On Running Away to the Circus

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    ‘Ethics and the Conflicts of Modernity’ begins with a consideration of how lives might go wrong through a series of failures in relation to desire. In probing the relationship between an agent’s desires and her beliefs, MacIntyre introduces a woman who has not considered “that she might run away and join the circus”, and as we learn a few lines later, this possibility evades her because she wrongly believes that she could not become a trapeze artist. Incautious readers may regard this as a flippant illustration; but that would be an error. Trapeze is an example of the type of practice in which, on MacIntyre’s account, participation both requires and develops virtues, and the circus provides a context for the type of virtuous local political community to which MacIntyre gives his allegiance.

    This paper uses the example of circus to illustrate the relationship between self-understanding and social order that underscores MacIntyre’s diagnoses of developments in mainstream moral and self-understanding. ‘Ethics in the Conflicts of Modernity’ provides a largely sociological account as to why the distinctive and incoherent Morality of modernity persists, and moreover must persist, if the illusions of the conventional social order are to be maintained. MacIntyre’s allusions to such contexts as the circus manifest the same intimate relationship between self-understanding and social order, but in contrast to modernity, provide a context for coherence.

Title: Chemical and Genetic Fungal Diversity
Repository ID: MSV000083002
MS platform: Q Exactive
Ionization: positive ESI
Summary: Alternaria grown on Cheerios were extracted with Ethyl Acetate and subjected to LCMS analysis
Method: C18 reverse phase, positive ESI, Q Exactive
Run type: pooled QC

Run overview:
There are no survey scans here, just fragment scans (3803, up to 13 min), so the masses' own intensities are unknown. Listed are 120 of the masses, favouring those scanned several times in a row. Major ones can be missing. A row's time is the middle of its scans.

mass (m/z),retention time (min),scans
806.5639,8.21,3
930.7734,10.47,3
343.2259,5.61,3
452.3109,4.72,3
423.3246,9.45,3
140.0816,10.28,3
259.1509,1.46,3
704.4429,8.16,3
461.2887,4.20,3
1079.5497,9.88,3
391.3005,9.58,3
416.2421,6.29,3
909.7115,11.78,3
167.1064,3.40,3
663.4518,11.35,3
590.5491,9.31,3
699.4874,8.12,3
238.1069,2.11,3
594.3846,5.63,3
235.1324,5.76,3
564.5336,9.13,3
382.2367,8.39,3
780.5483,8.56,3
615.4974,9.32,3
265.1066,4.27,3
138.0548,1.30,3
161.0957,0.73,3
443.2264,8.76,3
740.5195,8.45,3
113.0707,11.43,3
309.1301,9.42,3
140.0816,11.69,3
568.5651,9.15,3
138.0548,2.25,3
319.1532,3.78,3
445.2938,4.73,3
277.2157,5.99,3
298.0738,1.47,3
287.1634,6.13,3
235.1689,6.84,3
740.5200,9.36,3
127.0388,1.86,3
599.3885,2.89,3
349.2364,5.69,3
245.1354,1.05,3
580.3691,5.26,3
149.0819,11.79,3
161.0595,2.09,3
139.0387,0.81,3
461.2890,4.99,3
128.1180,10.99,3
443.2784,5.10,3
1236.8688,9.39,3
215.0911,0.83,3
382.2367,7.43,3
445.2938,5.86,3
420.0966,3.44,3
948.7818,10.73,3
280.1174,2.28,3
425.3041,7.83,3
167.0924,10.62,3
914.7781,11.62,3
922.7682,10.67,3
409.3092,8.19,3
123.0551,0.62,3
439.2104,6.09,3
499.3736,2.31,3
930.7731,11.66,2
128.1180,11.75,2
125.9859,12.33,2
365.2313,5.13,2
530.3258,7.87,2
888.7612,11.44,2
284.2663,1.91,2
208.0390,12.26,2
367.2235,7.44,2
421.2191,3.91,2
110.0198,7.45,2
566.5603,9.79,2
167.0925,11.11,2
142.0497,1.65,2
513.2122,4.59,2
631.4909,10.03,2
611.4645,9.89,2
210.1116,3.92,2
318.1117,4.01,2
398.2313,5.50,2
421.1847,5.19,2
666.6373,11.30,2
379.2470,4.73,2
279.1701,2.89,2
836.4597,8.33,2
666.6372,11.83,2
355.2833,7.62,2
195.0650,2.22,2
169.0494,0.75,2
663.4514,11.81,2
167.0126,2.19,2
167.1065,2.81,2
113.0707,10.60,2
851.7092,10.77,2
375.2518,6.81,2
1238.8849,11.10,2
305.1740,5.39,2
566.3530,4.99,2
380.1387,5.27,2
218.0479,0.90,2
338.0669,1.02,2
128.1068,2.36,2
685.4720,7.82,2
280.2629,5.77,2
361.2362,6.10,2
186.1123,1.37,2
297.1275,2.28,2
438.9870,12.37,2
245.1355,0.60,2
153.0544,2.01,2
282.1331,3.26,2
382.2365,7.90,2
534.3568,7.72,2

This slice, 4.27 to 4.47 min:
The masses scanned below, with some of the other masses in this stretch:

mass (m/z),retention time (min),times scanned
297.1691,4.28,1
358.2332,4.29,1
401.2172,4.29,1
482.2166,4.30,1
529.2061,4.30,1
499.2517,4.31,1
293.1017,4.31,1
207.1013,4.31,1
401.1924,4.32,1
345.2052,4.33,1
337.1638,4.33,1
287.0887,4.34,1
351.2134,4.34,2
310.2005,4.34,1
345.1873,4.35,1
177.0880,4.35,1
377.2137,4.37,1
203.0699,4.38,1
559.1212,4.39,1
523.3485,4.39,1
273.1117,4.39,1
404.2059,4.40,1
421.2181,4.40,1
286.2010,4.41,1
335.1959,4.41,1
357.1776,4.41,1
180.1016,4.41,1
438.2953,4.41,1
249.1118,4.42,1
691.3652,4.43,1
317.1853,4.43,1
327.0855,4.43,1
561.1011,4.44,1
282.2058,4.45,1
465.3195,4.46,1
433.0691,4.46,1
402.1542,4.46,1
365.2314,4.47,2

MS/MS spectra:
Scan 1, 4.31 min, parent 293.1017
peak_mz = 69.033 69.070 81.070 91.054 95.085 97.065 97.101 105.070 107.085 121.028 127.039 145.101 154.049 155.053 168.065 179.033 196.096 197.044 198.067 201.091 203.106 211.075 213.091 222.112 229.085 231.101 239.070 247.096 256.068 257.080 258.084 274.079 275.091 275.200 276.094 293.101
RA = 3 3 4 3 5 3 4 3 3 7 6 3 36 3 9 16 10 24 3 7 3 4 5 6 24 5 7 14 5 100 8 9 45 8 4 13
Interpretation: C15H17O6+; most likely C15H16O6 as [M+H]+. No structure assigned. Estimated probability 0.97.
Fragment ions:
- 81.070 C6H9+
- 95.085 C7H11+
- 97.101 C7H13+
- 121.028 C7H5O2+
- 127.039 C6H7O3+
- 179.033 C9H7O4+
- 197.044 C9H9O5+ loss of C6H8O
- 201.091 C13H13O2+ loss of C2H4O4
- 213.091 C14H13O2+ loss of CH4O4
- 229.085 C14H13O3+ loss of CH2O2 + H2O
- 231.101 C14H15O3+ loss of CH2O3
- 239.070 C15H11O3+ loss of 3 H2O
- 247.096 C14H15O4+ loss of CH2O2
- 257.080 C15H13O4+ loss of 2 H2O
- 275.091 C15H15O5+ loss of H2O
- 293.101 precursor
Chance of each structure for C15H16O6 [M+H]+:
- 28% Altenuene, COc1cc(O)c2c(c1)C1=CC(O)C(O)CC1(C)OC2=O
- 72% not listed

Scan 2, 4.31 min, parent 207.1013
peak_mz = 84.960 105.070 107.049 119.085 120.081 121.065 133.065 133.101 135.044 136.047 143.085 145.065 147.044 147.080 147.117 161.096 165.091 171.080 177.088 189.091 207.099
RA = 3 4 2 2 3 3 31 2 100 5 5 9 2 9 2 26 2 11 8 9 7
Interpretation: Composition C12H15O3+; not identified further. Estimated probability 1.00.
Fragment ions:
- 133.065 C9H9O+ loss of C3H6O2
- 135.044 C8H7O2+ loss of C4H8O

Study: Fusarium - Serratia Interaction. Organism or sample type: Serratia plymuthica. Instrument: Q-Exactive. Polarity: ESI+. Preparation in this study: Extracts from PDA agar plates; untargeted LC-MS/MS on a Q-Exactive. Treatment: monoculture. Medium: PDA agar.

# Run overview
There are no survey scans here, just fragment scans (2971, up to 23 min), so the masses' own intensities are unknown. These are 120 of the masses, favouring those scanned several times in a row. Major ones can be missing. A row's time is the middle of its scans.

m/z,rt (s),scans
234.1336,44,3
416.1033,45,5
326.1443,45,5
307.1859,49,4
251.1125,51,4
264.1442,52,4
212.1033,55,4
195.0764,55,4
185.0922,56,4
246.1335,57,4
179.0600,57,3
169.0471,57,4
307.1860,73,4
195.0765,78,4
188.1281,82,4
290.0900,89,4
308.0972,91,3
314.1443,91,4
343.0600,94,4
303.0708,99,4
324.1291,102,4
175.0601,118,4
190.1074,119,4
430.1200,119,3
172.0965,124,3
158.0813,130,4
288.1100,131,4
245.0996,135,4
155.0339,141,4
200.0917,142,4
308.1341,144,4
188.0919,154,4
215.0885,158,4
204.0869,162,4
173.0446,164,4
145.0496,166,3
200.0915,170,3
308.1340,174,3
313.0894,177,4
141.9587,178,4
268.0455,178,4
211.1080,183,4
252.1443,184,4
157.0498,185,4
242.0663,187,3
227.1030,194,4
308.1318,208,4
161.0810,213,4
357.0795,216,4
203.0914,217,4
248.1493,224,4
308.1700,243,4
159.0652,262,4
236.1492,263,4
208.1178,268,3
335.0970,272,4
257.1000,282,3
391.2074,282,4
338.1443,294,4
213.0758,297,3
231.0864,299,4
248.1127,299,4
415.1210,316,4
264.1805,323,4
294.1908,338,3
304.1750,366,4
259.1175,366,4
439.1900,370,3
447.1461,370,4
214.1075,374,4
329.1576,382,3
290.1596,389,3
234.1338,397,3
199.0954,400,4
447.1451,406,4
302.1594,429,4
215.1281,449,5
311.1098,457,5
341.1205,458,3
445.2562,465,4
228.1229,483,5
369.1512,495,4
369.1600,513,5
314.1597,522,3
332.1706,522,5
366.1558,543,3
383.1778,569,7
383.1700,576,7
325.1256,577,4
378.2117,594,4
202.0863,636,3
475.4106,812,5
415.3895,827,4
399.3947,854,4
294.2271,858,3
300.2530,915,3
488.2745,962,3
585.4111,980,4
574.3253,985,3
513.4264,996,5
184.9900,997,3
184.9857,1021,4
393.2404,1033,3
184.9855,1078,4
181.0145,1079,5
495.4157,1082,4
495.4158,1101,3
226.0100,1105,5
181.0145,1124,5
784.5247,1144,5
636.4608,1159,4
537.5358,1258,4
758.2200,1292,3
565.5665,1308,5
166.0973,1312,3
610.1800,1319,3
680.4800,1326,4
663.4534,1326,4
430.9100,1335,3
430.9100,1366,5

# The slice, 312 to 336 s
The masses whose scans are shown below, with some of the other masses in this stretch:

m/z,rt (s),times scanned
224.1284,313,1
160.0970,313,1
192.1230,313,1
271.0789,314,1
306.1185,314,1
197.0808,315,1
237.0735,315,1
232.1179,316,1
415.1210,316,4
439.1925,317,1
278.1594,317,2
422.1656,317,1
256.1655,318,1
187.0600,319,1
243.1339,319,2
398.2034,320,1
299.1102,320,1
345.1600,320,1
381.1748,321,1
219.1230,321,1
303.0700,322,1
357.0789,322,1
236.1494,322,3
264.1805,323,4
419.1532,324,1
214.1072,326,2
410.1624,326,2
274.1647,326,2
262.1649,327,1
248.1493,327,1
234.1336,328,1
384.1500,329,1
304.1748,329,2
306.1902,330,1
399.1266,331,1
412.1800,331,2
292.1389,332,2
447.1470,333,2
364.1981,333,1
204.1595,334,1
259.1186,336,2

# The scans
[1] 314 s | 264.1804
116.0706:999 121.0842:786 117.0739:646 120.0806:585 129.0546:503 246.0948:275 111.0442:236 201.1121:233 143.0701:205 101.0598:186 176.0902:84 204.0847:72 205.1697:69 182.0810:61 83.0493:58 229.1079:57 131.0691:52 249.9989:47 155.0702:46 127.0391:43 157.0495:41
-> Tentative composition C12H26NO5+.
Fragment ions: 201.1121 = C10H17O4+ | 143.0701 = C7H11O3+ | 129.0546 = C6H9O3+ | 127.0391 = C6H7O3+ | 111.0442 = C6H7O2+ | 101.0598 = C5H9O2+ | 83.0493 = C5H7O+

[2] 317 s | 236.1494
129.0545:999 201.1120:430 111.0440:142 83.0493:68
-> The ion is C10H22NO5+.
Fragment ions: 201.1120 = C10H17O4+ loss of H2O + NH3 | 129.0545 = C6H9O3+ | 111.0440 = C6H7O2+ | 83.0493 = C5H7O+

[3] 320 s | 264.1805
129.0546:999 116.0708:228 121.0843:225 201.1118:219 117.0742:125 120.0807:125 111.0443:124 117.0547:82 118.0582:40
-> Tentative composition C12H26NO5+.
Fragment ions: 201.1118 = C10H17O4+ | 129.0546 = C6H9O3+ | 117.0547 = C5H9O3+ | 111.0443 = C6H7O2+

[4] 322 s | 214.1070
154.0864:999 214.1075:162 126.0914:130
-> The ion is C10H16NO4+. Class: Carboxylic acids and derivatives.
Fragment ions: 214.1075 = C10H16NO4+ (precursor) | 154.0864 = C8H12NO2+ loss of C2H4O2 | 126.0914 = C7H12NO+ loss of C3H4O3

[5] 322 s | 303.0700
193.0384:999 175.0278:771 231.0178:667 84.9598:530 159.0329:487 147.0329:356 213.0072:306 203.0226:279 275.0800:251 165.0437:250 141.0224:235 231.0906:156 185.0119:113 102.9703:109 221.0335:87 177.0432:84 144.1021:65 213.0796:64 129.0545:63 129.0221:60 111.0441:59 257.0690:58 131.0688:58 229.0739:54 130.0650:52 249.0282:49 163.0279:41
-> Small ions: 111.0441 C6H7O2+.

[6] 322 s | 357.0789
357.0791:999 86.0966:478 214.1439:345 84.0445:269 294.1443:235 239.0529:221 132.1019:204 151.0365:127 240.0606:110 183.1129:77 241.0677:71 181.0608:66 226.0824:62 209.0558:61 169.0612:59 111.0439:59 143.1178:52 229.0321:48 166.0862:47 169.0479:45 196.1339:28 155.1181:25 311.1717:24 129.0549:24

Original languageEnglish
    Article number349642
    Number of pages30
    JournalPolitics & Poetics
    Publication statusPublished - Jun 2018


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